Somaliland – Eight more cheetah cubs were rescued by authorities in Somaliland during July and taken to the Cheetah Conservation Fund’s safe house in Hargeisa, bringing the number of adolescent cheetahs in foster care to 41.
The Cheetah Conservation Fund said this week the cubs were rescued during three separate missions by law enforcement officials of the Somaliland Ministry of Environment and Rural Development, assisted by the Selel Regional Administration and the Somaliland Police Force.
Five of the cubs were found together while two were confiscated sometime later. The eighth cub, visibly older than the rest, were rescued from a village where it was kept for several months.
Somaliland is an independent country, having withdrawn from failed union with Somalia in 1991. Its territory is used by smugglers to take cheetah cubs caught in neighboring Somalia and Ethiopia, and even in Kenya, through the Gulf of Aden to rich Arab clients who view a domestic cheetah as a status symbol.
The Somaliland Minister of Environment and Rural Development, Hon Shukri Ismail said: “We are pleased to relay the details of three rescue missions successfully carried out by the Somaliland Ministry of Environment, the Somaliland Police Forces, the Selel Regional Administration, Torrid [Analytics] and the Cheetah Conservation Fund over the past 10 days.”
“By intercepting traffickers transmitting through Somaliland and recovering the cubs, we send a clear message to people who think to try this illegal activity: Don’t!” he warned.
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The rescue missions were supported by CCF and Torrid. CCF Director, Dr. Laurie Marker said “Our team coordinated very well with local authorities and community members to retrieve all eight cubs quickly. This gives them their best chance for survival. With so few cheetahs remaining in the Horn of Africa, each cub’s life is significant.”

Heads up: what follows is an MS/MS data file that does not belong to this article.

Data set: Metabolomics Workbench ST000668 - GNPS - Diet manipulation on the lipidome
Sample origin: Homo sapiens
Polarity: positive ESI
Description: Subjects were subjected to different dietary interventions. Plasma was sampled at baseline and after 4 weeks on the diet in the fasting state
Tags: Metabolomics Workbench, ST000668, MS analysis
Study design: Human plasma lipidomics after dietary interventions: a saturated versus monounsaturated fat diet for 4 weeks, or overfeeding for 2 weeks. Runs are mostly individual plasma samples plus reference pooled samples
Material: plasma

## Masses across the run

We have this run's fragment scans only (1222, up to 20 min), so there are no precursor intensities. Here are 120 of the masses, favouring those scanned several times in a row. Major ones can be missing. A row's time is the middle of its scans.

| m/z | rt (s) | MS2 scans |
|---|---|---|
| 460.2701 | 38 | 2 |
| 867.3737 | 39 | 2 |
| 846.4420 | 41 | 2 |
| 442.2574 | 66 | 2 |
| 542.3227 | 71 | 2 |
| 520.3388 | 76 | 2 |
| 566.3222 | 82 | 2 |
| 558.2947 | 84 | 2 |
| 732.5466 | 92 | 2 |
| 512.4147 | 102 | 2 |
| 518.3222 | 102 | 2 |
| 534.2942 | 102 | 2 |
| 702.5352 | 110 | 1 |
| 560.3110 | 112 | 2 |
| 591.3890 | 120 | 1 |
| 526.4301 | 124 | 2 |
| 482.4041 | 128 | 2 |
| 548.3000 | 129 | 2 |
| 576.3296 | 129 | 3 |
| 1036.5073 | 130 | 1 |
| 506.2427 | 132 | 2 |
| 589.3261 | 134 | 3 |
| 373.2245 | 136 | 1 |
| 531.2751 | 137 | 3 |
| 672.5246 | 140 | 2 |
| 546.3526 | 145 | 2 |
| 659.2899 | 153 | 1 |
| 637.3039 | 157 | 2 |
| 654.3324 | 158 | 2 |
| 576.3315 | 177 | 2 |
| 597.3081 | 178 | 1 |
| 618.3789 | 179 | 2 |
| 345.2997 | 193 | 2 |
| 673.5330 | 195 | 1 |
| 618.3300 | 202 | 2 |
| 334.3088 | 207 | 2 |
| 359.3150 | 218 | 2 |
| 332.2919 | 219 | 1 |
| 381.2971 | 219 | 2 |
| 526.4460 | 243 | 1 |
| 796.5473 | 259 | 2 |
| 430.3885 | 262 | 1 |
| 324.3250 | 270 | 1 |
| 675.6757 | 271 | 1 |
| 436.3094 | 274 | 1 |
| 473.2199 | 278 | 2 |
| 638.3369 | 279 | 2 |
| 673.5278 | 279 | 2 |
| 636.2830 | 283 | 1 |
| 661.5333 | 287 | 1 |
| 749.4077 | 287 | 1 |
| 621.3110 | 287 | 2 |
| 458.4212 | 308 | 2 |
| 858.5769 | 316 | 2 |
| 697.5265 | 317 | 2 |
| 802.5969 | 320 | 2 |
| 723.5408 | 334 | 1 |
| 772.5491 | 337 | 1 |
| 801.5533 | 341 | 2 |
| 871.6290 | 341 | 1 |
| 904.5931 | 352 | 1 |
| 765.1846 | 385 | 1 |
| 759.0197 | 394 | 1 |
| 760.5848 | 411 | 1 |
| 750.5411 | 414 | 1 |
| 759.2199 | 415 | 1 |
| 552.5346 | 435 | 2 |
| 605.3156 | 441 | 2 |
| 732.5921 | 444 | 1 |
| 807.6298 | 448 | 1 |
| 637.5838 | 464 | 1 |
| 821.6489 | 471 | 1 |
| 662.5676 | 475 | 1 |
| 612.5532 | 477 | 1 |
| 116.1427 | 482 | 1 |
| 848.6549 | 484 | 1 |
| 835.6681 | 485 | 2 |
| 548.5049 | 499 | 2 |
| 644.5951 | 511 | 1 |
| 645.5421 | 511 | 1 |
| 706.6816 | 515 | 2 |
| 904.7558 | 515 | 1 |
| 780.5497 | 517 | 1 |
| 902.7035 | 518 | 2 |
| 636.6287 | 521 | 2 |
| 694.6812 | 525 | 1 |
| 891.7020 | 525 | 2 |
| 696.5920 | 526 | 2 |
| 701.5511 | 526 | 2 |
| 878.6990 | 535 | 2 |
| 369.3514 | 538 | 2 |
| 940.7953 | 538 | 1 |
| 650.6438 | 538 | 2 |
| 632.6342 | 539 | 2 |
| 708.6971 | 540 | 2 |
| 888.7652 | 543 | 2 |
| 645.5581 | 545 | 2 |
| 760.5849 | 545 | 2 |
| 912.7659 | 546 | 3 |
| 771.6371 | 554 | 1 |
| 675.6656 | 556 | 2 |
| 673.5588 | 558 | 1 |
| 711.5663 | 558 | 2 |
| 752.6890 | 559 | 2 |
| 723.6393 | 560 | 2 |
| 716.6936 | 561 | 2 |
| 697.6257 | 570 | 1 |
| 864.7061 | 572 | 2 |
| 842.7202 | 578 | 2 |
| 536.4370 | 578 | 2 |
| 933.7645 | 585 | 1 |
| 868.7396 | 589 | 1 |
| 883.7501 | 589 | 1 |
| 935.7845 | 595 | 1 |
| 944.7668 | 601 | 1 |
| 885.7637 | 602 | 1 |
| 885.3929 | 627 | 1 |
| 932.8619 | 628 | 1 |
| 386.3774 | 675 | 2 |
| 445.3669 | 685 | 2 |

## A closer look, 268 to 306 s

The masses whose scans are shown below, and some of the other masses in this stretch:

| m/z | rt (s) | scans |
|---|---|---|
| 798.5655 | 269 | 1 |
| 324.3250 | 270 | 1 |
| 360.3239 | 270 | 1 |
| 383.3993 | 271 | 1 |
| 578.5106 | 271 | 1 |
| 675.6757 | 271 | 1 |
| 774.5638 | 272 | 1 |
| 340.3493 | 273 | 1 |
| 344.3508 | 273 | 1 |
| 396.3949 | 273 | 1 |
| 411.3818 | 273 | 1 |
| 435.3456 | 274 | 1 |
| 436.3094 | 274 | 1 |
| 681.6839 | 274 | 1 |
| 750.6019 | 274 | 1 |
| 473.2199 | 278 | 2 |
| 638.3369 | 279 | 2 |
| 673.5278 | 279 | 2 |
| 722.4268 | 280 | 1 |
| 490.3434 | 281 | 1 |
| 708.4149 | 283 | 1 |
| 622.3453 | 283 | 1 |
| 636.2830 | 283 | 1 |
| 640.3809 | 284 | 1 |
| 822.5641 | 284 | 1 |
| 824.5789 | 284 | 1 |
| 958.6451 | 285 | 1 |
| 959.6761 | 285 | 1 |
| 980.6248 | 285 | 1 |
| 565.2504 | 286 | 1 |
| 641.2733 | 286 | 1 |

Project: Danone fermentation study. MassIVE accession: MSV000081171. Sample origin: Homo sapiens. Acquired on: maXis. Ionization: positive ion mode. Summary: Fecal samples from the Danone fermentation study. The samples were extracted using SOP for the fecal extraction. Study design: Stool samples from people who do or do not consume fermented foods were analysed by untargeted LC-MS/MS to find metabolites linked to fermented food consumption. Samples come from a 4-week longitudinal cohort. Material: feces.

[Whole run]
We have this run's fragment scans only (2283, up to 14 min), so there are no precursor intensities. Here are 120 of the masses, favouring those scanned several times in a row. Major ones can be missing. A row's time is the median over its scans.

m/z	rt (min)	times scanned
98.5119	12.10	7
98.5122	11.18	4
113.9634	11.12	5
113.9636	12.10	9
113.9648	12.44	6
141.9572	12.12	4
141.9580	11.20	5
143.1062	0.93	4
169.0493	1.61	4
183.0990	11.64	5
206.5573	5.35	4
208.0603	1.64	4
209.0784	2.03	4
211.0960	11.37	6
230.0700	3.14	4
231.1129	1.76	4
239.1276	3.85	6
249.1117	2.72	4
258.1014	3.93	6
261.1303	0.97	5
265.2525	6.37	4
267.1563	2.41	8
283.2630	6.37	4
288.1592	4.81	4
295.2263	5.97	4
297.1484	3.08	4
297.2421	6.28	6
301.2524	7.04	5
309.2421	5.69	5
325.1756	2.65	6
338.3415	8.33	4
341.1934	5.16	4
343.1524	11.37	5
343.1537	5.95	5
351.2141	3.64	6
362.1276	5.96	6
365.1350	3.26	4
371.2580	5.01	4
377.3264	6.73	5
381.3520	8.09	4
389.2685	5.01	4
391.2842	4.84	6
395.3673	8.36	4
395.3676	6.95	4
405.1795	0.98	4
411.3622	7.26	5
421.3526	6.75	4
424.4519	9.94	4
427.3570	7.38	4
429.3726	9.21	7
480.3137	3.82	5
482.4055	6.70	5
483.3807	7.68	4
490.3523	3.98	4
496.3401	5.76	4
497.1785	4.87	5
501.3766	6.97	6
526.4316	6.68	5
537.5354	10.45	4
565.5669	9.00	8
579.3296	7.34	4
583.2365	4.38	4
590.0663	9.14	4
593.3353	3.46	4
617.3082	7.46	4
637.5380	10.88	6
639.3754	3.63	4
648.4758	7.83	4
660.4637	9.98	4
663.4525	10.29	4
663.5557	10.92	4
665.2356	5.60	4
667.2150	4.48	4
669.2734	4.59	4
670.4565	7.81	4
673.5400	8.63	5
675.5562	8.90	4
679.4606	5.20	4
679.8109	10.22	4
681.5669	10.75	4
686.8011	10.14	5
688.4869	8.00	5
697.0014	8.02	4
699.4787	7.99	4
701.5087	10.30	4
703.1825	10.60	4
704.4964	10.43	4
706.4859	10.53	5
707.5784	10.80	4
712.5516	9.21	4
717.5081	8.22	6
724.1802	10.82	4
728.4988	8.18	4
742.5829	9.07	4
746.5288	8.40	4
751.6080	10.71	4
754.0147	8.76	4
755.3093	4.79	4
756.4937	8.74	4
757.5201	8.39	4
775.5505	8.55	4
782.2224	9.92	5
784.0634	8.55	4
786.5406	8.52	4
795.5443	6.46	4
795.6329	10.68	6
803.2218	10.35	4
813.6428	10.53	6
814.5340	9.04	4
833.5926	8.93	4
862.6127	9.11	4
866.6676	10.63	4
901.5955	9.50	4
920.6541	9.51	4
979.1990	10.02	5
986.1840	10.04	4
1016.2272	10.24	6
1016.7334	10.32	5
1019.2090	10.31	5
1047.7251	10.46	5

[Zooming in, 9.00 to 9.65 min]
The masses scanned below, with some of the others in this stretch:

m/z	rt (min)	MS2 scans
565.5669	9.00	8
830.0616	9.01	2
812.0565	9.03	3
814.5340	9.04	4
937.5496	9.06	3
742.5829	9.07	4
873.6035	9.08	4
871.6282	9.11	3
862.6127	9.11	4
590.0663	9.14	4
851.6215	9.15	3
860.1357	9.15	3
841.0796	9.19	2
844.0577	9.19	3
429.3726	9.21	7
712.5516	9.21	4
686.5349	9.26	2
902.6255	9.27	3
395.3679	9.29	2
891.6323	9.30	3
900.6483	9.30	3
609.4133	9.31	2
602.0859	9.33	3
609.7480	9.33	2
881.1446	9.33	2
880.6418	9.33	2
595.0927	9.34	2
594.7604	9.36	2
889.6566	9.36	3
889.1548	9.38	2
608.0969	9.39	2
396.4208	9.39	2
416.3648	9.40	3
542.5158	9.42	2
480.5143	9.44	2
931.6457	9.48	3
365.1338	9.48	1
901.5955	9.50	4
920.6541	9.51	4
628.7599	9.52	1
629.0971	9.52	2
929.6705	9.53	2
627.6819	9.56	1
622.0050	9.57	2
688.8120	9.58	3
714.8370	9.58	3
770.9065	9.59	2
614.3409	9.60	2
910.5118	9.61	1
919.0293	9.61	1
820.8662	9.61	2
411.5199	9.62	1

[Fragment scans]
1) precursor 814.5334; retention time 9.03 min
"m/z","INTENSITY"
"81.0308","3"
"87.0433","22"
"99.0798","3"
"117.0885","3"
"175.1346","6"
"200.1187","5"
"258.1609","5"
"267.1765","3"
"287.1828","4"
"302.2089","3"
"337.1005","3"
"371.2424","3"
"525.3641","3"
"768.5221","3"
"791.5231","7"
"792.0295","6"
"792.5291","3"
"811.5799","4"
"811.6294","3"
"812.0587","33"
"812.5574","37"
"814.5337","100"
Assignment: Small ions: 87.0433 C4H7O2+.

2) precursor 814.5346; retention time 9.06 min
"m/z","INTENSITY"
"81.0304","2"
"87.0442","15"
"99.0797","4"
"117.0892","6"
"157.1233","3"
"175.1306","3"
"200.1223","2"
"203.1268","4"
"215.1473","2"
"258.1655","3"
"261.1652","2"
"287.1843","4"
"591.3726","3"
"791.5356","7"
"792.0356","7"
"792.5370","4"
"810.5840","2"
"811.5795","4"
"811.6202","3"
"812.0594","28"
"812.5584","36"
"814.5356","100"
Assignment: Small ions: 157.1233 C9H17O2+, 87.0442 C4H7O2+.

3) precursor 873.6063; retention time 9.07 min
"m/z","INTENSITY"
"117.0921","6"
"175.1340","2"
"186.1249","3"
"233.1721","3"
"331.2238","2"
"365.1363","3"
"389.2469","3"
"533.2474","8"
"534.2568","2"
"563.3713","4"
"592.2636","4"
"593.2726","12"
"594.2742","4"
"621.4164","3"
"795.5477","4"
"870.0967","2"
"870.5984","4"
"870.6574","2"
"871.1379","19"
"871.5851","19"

The Somaliland government and its international partners have been working continuously through COVID-19 to disrupt illegal cheetah trade networks.
Although separated from their mother at a critical stage in their development, CCF reports all cubs are eating well and fighting to survive. CCF-trained veterinarian Dr. Muse Saed Jama provided professional animal care services in the first rescue mission to Xariirad, while CCF Veterinarian Dr. Asma Bile cared for the cubs during the second and third rescue missions.
Meet the woman fighting to save endangered cheetahs from extinction
Before the pandemic, TODAY senior international correspondent Keir Simmons traveled to Somaliland in the Horn of Africa to meet Laurie Marker, who has dedicated her life to saving the world’s fastest animal, the cheetah, from extinction. Her motto: “Save the cheetah, change the world.”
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